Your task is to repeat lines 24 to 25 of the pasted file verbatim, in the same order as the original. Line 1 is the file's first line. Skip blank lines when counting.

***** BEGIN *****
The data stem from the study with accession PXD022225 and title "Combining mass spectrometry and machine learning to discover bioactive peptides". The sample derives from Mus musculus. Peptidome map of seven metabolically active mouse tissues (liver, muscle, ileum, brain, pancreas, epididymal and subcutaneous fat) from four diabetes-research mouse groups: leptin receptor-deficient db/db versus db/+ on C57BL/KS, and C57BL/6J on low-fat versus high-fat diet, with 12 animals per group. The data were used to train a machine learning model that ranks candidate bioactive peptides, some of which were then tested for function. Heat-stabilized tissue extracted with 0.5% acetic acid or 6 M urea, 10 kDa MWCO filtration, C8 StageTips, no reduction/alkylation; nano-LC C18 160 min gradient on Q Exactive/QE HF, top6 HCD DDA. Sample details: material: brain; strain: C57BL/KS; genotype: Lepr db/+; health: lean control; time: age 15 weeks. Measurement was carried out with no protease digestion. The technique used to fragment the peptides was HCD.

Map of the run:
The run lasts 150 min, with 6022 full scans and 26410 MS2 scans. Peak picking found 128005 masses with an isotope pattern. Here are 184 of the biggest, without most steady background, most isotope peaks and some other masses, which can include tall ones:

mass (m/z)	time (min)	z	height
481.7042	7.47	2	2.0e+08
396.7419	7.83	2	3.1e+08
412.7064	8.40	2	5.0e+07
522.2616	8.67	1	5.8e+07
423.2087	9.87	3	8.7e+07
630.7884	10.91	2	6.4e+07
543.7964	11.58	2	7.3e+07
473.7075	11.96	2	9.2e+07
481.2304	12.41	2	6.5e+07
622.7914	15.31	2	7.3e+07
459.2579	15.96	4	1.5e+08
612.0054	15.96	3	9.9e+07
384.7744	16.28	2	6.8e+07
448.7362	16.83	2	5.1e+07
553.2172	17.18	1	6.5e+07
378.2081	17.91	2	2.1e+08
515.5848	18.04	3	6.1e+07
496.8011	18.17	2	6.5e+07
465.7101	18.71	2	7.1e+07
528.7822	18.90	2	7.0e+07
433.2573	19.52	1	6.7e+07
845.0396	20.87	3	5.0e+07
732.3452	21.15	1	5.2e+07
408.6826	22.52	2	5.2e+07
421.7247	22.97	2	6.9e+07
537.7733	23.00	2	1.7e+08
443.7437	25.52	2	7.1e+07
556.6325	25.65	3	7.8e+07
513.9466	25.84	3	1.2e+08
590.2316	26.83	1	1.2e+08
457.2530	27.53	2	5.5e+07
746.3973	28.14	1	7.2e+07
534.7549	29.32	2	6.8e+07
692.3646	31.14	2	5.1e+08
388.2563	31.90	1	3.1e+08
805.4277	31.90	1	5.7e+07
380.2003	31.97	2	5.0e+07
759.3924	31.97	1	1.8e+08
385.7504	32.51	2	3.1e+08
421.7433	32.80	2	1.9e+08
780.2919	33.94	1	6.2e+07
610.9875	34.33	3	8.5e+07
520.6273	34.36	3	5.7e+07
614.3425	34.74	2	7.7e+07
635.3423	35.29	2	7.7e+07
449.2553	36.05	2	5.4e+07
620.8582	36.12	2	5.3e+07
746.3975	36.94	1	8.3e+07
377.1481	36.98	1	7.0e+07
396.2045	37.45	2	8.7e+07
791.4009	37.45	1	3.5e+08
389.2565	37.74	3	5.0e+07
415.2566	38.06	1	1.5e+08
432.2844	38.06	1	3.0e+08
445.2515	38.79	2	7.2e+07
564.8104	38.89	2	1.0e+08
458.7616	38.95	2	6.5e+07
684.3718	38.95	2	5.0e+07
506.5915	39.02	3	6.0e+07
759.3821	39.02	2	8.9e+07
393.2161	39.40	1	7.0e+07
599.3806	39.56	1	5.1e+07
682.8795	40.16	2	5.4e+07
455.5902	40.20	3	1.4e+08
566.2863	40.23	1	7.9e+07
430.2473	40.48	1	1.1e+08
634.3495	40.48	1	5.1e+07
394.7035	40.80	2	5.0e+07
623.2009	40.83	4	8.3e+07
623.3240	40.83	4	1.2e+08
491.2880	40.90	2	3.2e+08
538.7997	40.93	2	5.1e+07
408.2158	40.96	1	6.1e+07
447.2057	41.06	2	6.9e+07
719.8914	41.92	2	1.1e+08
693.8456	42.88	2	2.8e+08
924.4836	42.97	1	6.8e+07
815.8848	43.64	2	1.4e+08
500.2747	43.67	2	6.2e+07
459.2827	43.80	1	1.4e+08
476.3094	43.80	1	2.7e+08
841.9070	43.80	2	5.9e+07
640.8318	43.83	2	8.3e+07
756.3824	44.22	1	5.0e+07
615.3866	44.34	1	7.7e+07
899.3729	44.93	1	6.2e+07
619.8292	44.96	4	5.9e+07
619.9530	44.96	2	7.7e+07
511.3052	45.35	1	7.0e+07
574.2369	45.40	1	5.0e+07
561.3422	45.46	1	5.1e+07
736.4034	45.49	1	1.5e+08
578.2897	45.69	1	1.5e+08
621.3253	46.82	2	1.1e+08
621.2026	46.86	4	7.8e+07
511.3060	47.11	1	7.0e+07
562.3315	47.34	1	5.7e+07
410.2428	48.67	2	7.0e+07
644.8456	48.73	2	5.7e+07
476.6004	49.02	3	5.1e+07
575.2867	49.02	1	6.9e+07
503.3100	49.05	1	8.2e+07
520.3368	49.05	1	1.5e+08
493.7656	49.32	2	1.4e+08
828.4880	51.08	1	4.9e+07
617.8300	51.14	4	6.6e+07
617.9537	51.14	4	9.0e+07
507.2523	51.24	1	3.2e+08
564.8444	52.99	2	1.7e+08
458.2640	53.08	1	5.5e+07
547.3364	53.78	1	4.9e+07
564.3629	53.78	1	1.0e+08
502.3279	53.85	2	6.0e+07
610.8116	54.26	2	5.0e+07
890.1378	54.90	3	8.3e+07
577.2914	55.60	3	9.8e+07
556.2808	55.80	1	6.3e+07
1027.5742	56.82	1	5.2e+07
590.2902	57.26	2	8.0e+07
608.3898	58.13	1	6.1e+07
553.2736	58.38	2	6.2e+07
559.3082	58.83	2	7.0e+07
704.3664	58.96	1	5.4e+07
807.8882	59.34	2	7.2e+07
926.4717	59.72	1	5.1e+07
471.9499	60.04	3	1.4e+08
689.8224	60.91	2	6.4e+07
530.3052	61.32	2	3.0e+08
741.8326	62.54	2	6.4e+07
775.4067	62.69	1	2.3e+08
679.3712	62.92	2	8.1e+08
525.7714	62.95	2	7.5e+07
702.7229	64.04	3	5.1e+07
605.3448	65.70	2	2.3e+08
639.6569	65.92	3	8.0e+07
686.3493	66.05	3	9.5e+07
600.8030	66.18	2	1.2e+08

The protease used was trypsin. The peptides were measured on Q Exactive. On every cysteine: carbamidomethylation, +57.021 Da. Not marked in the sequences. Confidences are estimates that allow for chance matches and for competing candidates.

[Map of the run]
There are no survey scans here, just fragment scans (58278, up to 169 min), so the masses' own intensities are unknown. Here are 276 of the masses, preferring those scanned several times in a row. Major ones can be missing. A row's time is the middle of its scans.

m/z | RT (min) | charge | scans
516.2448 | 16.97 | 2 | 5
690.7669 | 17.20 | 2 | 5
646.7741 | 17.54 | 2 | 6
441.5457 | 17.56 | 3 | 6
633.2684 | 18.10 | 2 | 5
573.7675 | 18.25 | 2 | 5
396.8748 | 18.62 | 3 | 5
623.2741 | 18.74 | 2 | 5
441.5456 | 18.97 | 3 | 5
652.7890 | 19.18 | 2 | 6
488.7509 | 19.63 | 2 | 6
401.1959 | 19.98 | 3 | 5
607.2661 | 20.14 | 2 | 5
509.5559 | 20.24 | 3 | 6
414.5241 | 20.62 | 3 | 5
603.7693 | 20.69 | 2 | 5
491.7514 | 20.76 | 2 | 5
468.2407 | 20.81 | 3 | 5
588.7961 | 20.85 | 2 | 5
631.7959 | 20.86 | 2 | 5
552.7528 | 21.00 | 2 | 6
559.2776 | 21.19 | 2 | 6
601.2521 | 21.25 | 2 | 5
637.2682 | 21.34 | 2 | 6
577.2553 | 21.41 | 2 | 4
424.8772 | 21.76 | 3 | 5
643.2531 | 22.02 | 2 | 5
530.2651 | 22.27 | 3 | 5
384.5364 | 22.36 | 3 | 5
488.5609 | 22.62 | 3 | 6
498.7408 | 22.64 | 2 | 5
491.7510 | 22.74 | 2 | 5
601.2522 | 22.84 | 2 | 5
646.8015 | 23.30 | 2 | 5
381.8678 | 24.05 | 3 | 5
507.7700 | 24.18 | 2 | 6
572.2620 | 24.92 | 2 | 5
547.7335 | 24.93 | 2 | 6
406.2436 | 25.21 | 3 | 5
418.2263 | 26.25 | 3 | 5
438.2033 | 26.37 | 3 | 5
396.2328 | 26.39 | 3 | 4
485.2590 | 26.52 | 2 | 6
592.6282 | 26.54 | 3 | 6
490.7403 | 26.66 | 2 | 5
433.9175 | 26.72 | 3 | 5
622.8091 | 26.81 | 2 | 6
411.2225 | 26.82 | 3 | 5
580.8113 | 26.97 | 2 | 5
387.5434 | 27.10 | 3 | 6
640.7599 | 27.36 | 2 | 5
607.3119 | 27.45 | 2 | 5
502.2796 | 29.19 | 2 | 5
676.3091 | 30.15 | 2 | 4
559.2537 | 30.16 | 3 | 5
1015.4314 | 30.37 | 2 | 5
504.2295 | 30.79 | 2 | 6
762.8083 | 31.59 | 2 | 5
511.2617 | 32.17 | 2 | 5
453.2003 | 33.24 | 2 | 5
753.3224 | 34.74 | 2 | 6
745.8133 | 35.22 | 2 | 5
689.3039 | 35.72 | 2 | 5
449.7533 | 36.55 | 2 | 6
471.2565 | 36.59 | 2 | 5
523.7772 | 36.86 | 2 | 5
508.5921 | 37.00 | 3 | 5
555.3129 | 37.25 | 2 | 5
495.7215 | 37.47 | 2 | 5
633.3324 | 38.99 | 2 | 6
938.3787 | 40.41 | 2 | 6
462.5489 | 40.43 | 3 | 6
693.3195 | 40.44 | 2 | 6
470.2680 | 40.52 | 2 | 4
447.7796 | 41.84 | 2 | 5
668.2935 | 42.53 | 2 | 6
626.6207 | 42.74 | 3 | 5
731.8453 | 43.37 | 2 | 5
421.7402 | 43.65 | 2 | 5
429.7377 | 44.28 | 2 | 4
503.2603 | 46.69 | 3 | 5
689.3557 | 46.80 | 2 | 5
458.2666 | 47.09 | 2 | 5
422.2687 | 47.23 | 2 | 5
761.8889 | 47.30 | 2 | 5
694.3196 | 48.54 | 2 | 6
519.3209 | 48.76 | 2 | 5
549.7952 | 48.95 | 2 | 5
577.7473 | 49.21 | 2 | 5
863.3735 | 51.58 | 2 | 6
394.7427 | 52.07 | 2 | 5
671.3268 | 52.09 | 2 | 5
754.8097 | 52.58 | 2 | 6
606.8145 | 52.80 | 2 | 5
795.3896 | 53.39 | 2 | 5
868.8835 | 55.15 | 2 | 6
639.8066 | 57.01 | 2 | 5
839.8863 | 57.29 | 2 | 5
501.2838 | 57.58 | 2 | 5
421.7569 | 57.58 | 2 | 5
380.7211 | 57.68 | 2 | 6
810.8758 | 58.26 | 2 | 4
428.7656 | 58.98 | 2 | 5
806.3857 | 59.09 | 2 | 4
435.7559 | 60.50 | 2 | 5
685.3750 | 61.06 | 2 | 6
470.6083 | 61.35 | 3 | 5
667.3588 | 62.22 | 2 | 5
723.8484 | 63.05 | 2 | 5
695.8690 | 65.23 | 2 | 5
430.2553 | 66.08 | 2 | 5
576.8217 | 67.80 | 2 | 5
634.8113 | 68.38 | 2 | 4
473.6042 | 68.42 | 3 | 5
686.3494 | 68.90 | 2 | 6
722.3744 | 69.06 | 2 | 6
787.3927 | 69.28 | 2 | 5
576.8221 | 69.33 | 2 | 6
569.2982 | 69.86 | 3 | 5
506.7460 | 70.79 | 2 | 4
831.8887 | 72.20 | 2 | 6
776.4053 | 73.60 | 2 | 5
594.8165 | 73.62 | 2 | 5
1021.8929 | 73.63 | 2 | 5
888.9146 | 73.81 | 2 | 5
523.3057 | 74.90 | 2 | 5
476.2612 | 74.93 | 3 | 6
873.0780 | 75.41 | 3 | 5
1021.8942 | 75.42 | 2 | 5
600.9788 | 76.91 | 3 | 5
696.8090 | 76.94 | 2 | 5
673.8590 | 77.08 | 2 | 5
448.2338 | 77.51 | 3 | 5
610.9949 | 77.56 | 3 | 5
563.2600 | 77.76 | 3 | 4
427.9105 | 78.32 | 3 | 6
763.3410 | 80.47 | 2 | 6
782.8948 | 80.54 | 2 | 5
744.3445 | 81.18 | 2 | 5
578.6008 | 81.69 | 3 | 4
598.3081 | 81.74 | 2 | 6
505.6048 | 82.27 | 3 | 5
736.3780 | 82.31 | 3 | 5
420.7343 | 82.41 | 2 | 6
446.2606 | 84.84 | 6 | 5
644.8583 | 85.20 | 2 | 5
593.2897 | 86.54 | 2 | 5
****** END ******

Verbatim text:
528.7822	18.90	2	7.0e+07
433.2573	19.52	1	6.7e+07